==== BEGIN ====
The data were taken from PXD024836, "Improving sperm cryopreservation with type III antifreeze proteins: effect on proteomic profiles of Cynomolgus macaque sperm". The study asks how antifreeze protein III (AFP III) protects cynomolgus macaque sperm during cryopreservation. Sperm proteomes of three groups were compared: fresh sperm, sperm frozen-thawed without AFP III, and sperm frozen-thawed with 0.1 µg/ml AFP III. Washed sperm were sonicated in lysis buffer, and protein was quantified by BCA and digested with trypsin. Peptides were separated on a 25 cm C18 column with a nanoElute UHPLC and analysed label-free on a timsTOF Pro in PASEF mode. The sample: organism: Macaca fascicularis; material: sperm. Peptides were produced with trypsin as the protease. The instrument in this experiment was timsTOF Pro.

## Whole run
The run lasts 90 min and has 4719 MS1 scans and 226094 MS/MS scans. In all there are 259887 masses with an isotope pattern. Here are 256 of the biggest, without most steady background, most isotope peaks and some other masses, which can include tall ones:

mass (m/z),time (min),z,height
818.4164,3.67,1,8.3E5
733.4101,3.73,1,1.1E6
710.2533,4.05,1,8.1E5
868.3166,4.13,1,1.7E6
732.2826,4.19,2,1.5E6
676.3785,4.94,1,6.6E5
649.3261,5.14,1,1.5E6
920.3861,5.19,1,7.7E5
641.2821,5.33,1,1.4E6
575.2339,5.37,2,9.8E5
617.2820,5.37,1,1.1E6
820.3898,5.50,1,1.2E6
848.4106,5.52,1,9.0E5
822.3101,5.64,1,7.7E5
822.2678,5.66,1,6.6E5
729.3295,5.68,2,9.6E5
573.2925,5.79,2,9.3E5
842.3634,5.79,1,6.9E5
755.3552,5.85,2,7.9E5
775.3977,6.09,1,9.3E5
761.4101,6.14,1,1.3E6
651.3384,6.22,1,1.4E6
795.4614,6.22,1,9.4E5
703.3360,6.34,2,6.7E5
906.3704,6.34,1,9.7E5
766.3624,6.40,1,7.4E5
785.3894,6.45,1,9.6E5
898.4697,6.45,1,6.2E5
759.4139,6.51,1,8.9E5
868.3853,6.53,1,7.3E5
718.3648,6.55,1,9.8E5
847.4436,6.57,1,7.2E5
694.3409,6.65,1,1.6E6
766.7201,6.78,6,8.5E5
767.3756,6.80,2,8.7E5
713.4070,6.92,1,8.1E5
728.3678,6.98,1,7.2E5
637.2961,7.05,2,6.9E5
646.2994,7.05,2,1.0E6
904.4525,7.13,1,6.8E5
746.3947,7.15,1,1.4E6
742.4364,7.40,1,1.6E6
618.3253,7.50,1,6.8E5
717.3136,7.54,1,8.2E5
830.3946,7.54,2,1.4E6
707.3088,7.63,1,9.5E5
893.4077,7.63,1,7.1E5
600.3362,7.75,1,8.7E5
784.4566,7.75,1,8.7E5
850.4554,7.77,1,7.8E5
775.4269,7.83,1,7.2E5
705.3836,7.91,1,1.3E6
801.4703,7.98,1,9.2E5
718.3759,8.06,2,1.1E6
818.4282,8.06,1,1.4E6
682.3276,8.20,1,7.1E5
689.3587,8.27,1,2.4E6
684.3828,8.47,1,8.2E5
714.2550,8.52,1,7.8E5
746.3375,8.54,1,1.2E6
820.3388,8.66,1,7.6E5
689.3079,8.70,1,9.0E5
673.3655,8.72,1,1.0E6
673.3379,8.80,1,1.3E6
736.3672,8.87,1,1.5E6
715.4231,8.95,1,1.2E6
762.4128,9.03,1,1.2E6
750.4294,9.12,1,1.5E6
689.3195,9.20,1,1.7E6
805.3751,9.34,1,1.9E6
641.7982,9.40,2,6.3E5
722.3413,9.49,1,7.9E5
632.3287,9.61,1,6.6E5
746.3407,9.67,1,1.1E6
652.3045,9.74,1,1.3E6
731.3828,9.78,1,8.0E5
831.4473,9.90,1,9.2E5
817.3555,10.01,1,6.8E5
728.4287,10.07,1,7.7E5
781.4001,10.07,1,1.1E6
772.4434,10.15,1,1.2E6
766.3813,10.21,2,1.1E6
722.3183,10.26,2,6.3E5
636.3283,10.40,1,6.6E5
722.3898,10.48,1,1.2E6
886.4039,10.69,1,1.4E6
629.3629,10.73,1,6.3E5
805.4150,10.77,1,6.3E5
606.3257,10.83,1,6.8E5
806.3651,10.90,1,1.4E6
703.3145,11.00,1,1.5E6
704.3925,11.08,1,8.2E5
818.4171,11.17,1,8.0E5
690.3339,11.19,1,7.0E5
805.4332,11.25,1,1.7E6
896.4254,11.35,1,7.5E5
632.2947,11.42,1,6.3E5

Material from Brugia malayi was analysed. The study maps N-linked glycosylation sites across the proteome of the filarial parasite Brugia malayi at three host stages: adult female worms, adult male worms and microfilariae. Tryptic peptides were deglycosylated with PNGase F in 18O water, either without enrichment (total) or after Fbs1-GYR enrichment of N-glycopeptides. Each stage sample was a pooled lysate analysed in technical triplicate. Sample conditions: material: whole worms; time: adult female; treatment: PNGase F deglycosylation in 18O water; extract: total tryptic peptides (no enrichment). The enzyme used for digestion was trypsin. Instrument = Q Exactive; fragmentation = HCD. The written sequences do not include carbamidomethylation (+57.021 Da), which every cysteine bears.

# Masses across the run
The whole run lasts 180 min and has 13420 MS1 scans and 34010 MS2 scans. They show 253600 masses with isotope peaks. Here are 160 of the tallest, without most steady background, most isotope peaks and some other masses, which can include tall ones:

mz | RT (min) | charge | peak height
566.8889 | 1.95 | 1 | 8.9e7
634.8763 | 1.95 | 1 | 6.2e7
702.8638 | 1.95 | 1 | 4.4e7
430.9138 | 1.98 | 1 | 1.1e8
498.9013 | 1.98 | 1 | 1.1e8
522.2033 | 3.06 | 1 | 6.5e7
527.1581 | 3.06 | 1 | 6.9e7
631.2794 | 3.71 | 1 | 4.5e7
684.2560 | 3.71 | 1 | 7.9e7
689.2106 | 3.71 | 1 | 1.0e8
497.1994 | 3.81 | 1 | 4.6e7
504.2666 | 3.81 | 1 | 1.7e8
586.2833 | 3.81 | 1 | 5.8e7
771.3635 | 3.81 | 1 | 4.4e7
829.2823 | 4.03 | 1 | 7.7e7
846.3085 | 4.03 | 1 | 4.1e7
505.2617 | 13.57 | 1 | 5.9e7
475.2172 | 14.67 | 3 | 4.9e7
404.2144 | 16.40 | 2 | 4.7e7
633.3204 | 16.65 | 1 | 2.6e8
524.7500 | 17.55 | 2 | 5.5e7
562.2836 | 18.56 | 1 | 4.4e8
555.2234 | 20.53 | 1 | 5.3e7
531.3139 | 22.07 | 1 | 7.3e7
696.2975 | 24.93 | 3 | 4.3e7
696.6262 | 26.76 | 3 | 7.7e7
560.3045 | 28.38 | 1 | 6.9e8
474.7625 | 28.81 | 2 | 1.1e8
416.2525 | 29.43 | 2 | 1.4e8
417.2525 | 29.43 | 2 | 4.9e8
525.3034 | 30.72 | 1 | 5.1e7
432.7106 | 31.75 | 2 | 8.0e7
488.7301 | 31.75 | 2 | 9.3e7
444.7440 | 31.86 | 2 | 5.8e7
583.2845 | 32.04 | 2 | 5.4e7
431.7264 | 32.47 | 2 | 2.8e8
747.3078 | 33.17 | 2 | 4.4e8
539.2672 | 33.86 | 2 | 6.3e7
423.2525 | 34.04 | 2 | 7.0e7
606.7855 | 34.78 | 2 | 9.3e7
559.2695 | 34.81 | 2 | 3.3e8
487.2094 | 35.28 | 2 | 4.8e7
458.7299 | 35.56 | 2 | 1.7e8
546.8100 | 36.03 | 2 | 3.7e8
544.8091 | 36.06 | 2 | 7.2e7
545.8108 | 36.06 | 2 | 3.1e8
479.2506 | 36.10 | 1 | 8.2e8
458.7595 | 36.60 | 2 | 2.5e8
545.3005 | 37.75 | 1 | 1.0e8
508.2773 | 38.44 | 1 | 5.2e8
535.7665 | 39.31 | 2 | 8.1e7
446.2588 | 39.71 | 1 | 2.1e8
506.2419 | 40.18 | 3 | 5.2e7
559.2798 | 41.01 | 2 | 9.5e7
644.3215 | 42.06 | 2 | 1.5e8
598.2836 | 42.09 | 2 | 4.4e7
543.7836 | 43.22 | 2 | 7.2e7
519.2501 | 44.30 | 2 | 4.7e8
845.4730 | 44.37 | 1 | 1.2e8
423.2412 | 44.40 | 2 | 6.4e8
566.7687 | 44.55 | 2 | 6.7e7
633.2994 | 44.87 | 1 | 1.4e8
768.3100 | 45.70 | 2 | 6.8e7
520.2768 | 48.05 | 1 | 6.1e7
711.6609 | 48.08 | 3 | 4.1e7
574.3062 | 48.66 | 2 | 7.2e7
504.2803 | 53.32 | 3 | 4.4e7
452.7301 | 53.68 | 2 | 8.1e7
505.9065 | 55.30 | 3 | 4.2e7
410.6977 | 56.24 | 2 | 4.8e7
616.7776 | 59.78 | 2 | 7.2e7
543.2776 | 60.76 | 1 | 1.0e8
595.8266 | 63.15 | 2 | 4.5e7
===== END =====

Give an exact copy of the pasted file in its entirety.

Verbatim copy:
The data were taken from PXD024836, "Improving sperm cryopreservation with type III antifreeze proteins: effect on proteomic profiles of Cynomolgus macaque sperm". The study asks how antifreeze protein III (AFP III) protects cynomolgus macaque sperm during cryopreservation. Sperm proteomes of three groups were compared: fresh sperm, sperm frozen-thawed without AFP III, and sperm frozen-thawed with 0.1 µg/ml AFP III. Washed sperm were sonicated in lysis buffer, and protein was quantified by BCA and digested with trypsin. Peptides were separated on a 25 cm C18 column with a nanoElute UHPLC and analysed label-free on a timsTOF Pro in PASEF mode. The sample: organism: Macaca fascicularis; material: sperm. Peptides were produced with trypsin as the protease. The instrument in this experiment was timsTOF Pro.

## Whole run
The run lasts 90 min and has 4719 MS1 scans and 226094 MS/MS scans. In all there are 259887 masses with an isotope pattern. Here are 256 of the biggest, without most steady background, most isotope peaks and some other masses, which can include tall ones:

mass (m/z),time (min),z,height
818.4164,3.67,1,8.3E5
733.4101,3.73,1,1.1E6
710.2533,4.05,1,8.1E5
868.3166,4.13,1,1.7E6
732.2826,4.19,2,1.5E6
676.3785,4.94,1,6.6E5
649.3261,5.14,1,1.5E6
920.3861,5.19,1,7.7E5
641.2821,5.33,1,1.4E6
575.2339,5.37,2,9.8E5
617.2820,5.37,1,1.1E6
820.3898,5.50,1,1.2E6
848.4106,5.52,1,9.0E5
822.3101,5.64,1,7.7E5
822.2678,5.66,1,6.6E5
729.3295,5.68,2,9.6E5
573.2925,5.79,2,9.3E5
842.3634,5.79,1,6.9E5
755.3552,5.85,2,7.9E5
775.3977,6.09,1,9.3E5
761.4101,6.14,1,1.3E6
651.3384,6.22,1,1.4E6
795.4614,6.22,1,9.4E5
703.3360,6.34,2,6.7E5
906.3704,6.34,1,9.7E5
766.3624,6.40,1,7.4E5
785.3894,6.45,1,9.6E5
898.4697,6.45,1,6.2E5
759.4139,6.51,1,8.9E5
868.3853,6.53,1,7.3E5
718.3648,6.55,1,9.8E5
847.4436,6.57,1,7.2E5
694.3409,6.65,1,1.6E6
766.7201,6.78,6,8.5E5
767.3756,6.80,2,8.7E5
713.4070,6.92,1,8.1E5
728.3678,6.98,1,7.2E5
637.2961,7.05,2,6.9E5
646.2994,7.05,2,1.0E6
904.4525,7.13,1,6.8E5
746.3947,7.15,1,1.4E6
742.4364,7.40,1,1.6E6
618.3253,7.50,1,6.8E5
717.3136,7.54,1,8.2E5
830.3946,7.54,2,1.4E6
707.3088,7.63,1,9.5E5
893.4077,7.63,1,7.1E5
600.3362,7.75,1,8.7E5
784.4566,7.75,1,8.7E5
850.4554,7.77,1,7.8E5
775.4269,7.83,1,7.2E5
705.3836,7.91,1,1.3E6
801.4703,7.98,1,9.2E5
718.3759,8.06,2,1.1E6
818.4282,8.06,1,1.4E6
682.3276,8.20,1,7.1E5
689.3587,8.27,1,2.4E6
684.3828,8.47,1,8.2E5
714.2550,8.52,1,7.8E5
746.3375,8.54,1,1.2E6
820.3388,8.66,1,7.6E5
689.3079,8.70,1,9.0E5
673.3655,8.72,1,1.0E6
673.3379,8.80,1,1.3E6
736.3672,8.87,1,1.5E6
715.4231,8.95,1,1.2E6
762.4128,9.03,1,1.2E6
750.4294,9.12,1,1.5E6
689.3195,9.20,1,1.7E6
805.3751,9.34,1,1.9E6
641.7982,9.40,2,6.3E5
722.3413,9.49,1,7.9E5
632.3287,9.61,1,6.6E5
746.3407,9.67,1,1.1E6
652.3045,9.74,1,1.3E6
731.3828,9.78,1,8.0E5
831.4473,9.90,1,9.2E5
817.3555,10.01,1,6.8E5
728.4287,10.07,1,7.7E5
781.4001,10.07,1,1.1E6
772.4434,10.15,1,1.2E6
766.3813,10.21,2,1.1E6
722.3183,10.26,2,6.3E5
636.3283,10.40,1,6.6E5
722.3898,10.48,1,1.2E6
886.4039,10.69,1,1.4E6
629.3629,10.73,1,6.3E5
805.4150,10.77,1,6.3E5
606.3257,10.83,1,6.8E5
806.3651,10.90,1,1.4E6
703.3145,11.00,1,1.5E6
704.3925,11.08,1,8.2E5
818.4171,11.17,1,8.0E5
690.3339,11.19,1,7.0E5
805.4332,11.25,1,1.7E6
896.4254,11.35,1,7.5E5
632.2947,11.42,1,6.3E5

Material from Brugia malayi was analysed. The study maps N-linked glycosylation sites across the proteome of the filarial parasite Brugia malayi at three host stages: adult female worms, adult male worms and microfilariae. Tryptic peptides were deglycosylated with PNGase F in 18O water, either without enrichment (total) or after Fbs1-GYR enrichment of N-glycopeptides. Each stage sample was a pooled lysate analysed in technical triplicate. Sample conditions: material: whole worms; time: adult female; treatment: PNGase F deglycosylation in 18O water; extract: total tryptic peptides (no enrichment). The enzyme used for digestion was trypsin. Instrument = Q Exactive; fragmentation = HCD. The written sequences do not include carbamidomethylation (+57.021 Da), which every cysteine bears.

# Masses across the run
The whole run lasts 180 min and has 13420 MS1 scans and 34010 MS2 scans. They show 253600 masses with isotope peaks. Here are 160 of the tallest, without most steady background, most isotope peaks and some other masses, which can include tall ones:

mz | RT (min) | charge | peak height
566.8889 | 1.95 | 1 | 8.9e7
634.8763 | 1.95 | 1 | 6.2e7
702.8638 | 1.95 | 1 | 4.4e7
430.9138 | 1.98 | 1 | 1.1e8
498.9013 | 1.98 | 1 | 1.1e8
522.2033 | 3.06 | 1 | 6.5e7
527.1581 | 3.06 | 1 | 6.9e7
631.2794 | 3.71 | 1 | 4.5e7
684.2560 | 3.71 | 1 | 7.9e7
689.2106 | 3.71 | 1 | 1.0e8
497.1994 | 3.81 | 1 | 4.6e7
504.2666 | 3.81 | 1 | 1.7e8
586.2833 | 3.81 | 1 | 5.8e7
771.3635 | 3.81 | 1 | 4.4e7
829.2823 | 4.03 | 1 | 7.7e7
846.3085 | 4.03 | 1 | 4.1e7
505.2617 | 13.57 | 1 | 5.9e7
475.2172 | 14.67 | 3 | 4.9e7
404.2144 | 16.40 | 2 | 4.7e7
633.3204 | 16.65 | 1 | 2.6e8
524.7500 | 17.55 | 2 | 5.5e7
562.2836 | 18.56 | 1 | 4.4e8
555.2234 | 20.53 | 1 | 5.3e7
531.3139 | 22.07 | 1 | 7.3e7
696.2975 | 24.93 | 3 | 4.3e7
696.6262 | 26.76 | 3 | 7.7e7
560.3045 | 28.38 | 1 | 6.9e8
474.7625 | 28.81 | 2 | 1.1e8
416.2525 | 29.43 | 2 | 1.4e8
417.2525 | 29.43 | 2 | 4.9e8
525.3034 | 30.72 | 1 | 5.1e7
432.7106 | 31.75 | 2 | 8.0e7
488.7301 | 31.75 | 2 | 9.3e7
444.7440 | 31.86 | 2 | 5.8e7
583.2845 | 32.04 | 2 | 5.4e7
431.7264 | 32.47 | 2 | 2.8e8
747.3078 | 33.17 | 2 | 4.4e8
539.2672 | 33.86 | 2 | 6.3e7
423.2525 | 34.04 | 2 | 7.0e7
606.7855 | 34.78 | 2 | 9.3e7
559.2695 | 34.81 | 2 | 3.3e8
487.2094 | 35.28 | 2 | 4.8e7
458.7299 | 35.56 | 2 | 1.7e8
546.8100 | 36.03 | 2 | 3.7e8
544.8091 | 36.06 | 2 | 7.2e7
545.8108 | 36.06 | 2 | 3.1e8
479.2506 | 36.10 | 1 | 8.2e8
458.7595 | 36.60 | 2 | 2.5e8
545.3005 | 37.75 | 1 | 1.0e8
508.2773 | 38.44 | 1 | 5.2e8
535.7665 | 39.31 | 2 | 8.1e7
446.2588 | 39.71 | 1 | 2.1e8
506.2419 | 40.18 | 3 | 5.2e7
559.2798 | 41.01 | 2 | 9.5e7
644.3215 | 42.06 | 2 | 1.5e8
598.2836 | 42.09 | 2 | 4.4e7
543.7836 | 43.22 | 2 | 7.2e7
519.2501 | 44.30 | 2 | 4.7e8
845.4730 | 44.37 | 1 | 1.2e8
423.2412 | 44.40 | 2 | 6.4e8
566.7687 | 44.55 | 2 | 6.7e7
633.2994 | 44.87 | 1 | 1.4e8
768.3100 | 45.70 | 2 | 6.8e7
520.2768 | 48.05 | 1 | 6.1e7
711.6609 | 48.08 | 3 | 4.1e7
574.3062 | 48.66 | 2 | 7.2e7
504.2803 | 53.32 | 3 | 4.4e7
452.7301 | 53.68 | 2 | 8.1e7
505.9065 | 55.30 | 3 | 4.2e7
410.6977 | 56.24 | 2 | 4.8e7
616.7776 | 59.78 | 2 | 7.2e7
543.2776 | 60.76 | 1 | 1.0e8
595.8266 | 63.15 | 2 | 4.5e7